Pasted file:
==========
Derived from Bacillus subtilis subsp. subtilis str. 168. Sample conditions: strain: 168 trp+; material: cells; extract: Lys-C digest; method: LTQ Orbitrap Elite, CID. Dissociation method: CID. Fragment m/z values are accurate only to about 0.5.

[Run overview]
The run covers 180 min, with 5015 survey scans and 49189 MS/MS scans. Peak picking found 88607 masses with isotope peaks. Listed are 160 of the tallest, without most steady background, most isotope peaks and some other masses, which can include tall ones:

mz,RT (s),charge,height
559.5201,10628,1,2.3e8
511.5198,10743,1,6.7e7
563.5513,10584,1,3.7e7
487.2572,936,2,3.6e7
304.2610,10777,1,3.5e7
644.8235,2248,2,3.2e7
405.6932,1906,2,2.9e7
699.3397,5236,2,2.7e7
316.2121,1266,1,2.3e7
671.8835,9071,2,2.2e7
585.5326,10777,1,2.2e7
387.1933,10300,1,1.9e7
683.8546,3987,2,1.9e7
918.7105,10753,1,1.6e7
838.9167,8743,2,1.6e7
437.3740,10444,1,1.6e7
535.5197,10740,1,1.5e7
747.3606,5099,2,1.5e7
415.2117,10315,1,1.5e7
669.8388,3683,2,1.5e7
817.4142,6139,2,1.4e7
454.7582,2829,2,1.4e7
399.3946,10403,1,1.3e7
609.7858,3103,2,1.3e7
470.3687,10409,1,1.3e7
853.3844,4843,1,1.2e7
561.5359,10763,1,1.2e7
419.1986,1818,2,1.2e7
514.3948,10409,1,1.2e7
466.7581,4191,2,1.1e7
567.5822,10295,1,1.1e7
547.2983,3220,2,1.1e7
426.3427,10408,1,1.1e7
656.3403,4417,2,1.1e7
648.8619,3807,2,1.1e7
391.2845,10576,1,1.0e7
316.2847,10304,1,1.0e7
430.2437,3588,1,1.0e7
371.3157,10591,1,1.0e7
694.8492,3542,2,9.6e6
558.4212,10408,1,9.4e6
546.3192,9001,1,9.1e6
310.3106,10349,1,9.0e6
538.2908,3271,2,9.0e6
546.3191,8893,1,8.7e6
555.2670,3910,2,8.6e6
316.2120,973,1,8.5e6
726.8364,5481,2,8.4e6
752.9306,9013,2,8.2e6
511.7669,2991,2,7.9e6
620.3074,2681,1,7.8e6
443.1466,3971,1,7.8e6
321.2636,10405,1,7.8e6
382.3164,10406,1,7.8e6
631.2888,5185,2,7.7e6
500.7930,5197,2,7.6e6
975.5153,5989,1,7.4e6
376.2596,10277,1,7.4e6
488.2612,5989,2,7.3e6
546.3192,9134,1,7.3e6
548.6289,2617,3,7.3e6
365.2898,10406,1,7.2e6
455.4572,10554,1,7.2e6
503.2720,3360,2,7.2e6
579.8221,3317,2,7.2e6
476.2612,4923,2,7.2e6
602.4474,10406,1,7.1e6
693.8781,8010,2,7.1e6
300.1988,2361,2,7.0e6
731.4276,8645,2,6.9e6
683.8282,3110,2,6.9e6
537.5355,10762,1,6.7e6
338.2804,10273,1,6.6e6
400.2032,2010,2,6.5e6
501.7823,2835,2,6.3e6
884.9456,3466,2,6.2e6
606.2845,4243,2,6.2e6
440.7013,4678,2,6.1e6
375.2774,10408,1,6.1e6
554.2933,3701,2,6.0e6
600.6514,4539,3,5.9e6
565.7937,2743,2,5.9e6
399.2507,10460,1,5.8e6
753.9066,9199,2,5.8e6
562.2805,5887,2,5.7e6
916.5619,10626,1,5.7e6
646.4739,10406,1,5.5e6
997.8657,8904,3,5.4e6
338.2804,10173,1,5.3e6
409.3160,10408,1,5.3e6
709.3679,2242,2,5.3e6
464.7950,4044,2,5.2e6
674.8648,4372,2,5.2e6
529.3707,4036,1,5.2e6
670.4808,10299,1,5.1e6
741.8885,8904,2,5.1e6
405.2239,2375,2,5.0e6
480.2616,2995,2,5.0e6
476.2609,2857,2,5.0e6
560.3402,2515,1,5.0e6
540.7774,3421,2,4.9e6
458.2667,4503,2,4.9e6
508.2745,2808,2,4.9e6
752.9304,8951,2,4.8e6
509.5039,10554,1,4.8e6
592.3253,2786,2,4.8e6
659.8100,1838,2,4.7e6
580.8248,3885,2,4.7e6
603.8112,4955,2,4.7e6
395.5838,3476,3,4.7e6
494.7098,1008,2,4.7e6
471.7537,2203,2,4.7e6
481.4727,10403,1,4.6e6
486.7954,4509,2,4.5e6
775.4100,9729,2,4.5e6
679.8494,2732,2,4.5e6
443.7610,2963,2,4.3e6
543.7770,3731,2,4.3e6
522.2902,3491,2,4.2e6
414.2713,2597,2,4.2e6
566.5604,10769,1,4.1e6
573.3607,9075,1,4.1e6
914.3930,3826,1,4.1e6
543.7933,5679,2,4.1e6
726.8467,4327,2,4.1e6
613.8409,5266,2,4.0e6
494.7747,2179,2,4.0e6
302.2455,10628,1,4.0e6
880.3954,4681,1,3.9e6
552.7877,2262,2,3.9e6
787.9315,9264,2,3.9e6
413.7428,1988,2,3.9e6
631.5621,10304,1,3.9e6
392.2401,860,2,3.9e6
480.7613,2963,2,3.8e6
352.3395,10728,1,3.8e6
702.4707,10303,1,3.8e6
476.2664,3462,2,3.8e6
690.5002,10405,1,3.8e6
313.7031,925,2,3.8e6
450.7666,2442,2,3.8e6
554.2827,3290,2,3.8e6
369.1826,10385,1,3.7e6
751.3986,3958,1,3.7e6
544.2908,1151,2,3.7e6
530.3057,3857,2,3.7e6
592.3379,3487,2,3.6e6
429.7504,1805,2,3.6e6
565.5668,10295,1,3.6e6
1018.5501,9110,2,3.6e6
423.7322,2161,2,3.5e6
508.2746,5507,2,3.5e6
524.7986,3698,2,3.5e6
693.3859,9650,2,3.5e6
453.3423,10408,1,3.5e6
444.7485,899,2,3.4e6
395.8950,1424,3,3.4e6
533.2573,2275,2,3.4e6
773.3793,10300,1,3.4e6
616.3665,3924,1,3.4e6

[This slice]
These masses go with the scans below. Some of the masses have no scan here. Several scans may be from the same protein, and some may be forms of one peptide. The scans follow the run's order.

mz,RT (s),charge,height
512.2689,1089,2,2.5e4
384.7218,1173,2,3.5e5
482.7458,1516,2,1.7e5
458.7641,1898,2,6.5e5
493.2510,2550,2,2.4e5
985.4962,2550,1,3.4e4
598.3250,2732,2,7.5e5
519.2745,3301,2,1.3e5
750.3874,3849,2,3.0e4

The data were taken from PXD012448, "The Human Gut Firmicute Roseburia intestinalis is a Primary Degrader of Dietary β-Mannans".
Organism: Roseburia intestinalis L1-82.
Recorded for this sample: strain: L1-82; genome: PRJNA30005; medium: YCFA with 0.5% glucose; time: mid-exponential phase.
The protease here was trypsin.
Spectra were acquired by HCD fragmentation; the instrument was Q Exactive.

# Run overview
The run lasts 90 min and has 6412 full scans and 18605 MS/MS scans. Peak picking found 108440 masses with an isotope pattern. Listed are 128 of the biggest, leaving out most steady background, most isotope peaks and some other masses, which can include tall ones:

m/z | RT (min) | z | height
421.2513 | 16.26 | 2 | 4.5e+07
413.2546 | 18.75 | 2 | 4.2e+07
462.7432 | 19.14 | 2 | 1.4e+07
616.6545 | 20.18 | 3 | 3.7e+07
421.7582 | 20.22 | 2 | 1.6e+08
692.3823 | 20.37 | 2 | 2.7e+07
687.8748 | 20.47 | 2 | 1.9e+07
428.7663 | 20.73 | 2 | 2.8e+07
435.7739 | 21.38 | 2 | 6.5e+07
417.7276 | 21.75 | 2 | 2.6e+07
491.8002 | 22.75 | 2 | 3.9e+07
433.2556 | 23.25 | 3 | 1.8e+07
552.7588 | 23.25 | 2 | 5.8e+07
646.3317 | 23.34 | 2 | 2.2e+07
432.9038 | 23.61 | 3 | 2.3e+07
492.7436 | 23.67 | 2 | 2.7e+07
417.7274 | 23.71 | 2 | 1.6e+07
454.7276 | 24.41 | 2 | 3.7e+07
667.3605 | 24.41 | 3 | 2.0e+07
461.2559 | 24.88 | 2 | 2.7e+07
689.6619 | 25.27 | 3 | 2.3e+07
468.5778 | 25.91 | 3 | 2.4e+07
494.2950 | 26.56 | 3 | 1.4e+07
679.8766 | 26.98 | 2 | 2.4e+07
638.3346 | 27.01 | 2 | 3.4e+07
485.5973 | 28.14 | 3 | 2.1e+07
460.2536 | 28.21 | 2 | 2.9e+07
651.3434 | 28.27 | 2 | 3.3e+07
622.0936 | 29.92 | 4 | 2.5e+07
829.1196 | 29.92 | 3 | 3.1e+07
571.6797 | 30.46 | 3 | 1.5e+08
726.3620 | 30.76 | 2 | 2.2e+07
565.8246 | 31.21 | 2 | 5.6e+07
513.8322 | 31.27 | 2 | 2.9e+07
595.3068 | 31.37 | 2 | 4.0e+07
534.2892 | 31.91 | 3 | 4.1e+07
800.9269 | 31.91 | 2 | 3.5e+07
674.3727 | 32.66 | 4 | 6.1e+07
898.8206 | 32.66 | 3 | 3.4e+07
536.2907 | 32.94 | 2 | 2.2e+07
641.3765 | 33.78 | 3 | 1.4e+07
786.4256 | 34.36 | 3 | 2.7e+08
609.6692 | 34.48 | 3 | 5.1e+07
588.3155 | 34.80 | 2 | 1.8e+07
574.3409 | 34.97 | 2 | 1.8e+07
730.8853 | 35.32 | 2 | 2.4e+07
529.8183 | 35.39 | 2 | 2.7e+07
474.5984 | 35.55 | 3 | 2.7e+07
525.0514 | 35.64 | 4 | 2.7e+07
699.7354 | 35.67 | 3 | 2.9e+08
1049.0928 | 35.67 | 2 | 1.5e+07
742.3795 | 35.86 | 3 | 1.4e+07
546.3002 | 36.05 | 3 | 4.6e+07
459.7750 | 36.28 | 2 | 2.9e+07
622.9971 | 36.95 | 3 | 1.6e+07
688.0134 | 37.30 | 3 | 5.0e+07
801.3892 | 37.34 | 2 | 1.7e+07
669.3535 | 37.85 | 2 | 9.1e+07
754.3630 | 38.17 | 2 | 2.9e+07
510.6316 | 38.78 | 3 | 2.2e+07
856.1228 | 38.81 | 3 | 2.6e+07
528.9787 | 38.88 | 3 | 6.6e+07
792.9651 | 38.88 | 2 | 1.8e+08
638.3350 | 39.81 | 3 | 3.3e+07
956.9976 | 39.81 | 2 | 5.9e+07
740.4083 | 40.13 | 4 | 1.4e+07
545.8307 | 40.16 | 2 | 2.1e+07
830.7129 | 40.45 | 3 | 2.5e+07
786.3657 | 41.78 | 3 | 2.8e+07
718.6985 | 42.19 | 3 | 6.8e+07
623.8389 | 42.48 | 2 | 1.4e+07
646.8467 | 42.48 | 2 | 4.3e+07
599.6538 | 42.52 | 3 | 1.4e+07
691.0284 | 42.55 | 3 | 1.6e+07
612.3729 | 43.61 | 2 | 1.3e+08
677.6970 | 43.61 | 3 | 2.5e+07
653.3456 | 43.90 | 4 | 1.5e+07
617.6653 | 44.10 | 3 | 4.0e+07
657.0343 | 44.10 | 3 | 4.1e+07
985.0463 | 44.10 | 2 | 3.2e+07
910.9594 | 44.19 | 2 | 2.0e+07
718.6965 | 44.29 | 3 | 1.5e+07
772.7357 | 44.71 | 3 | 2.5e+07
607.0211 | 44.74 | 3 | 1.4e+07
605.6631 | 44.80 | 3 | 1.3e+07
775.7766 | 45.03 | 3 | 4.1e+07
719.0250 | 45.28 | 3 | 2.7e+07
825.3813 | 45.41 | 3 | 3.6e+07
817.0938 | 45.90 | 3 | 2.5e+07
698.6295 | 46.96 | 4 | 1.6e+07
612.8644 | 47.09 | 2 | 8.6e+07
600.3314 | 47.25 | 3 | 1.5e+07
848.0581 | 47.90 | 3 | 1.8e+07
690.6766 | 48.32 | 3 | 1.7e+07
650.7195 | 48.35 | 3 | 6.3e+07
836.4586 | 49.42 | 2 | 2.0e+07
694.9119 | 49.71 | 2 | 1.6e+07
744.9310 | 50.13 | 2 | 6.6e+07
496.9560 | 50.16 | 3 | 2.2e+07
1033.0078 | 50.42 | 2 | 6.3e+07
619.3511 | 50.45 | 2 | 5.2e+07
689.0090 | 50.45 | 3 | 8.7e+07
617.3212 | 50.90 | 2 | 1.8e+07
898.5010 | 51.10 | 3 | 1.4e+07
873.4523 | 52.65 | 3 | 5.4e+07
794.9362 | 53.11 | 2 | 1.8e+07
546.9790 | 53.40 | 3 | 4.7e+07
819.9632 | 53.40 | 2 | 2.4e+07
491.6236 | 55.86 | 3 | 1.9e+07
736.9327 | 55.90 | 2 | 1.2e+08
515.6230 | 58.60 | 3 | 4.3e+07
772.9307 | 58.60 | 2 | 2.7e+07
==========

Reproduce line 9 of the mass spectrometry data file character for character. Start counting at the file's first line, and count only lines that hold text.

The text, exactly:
304.2610,10777,1,3.5e7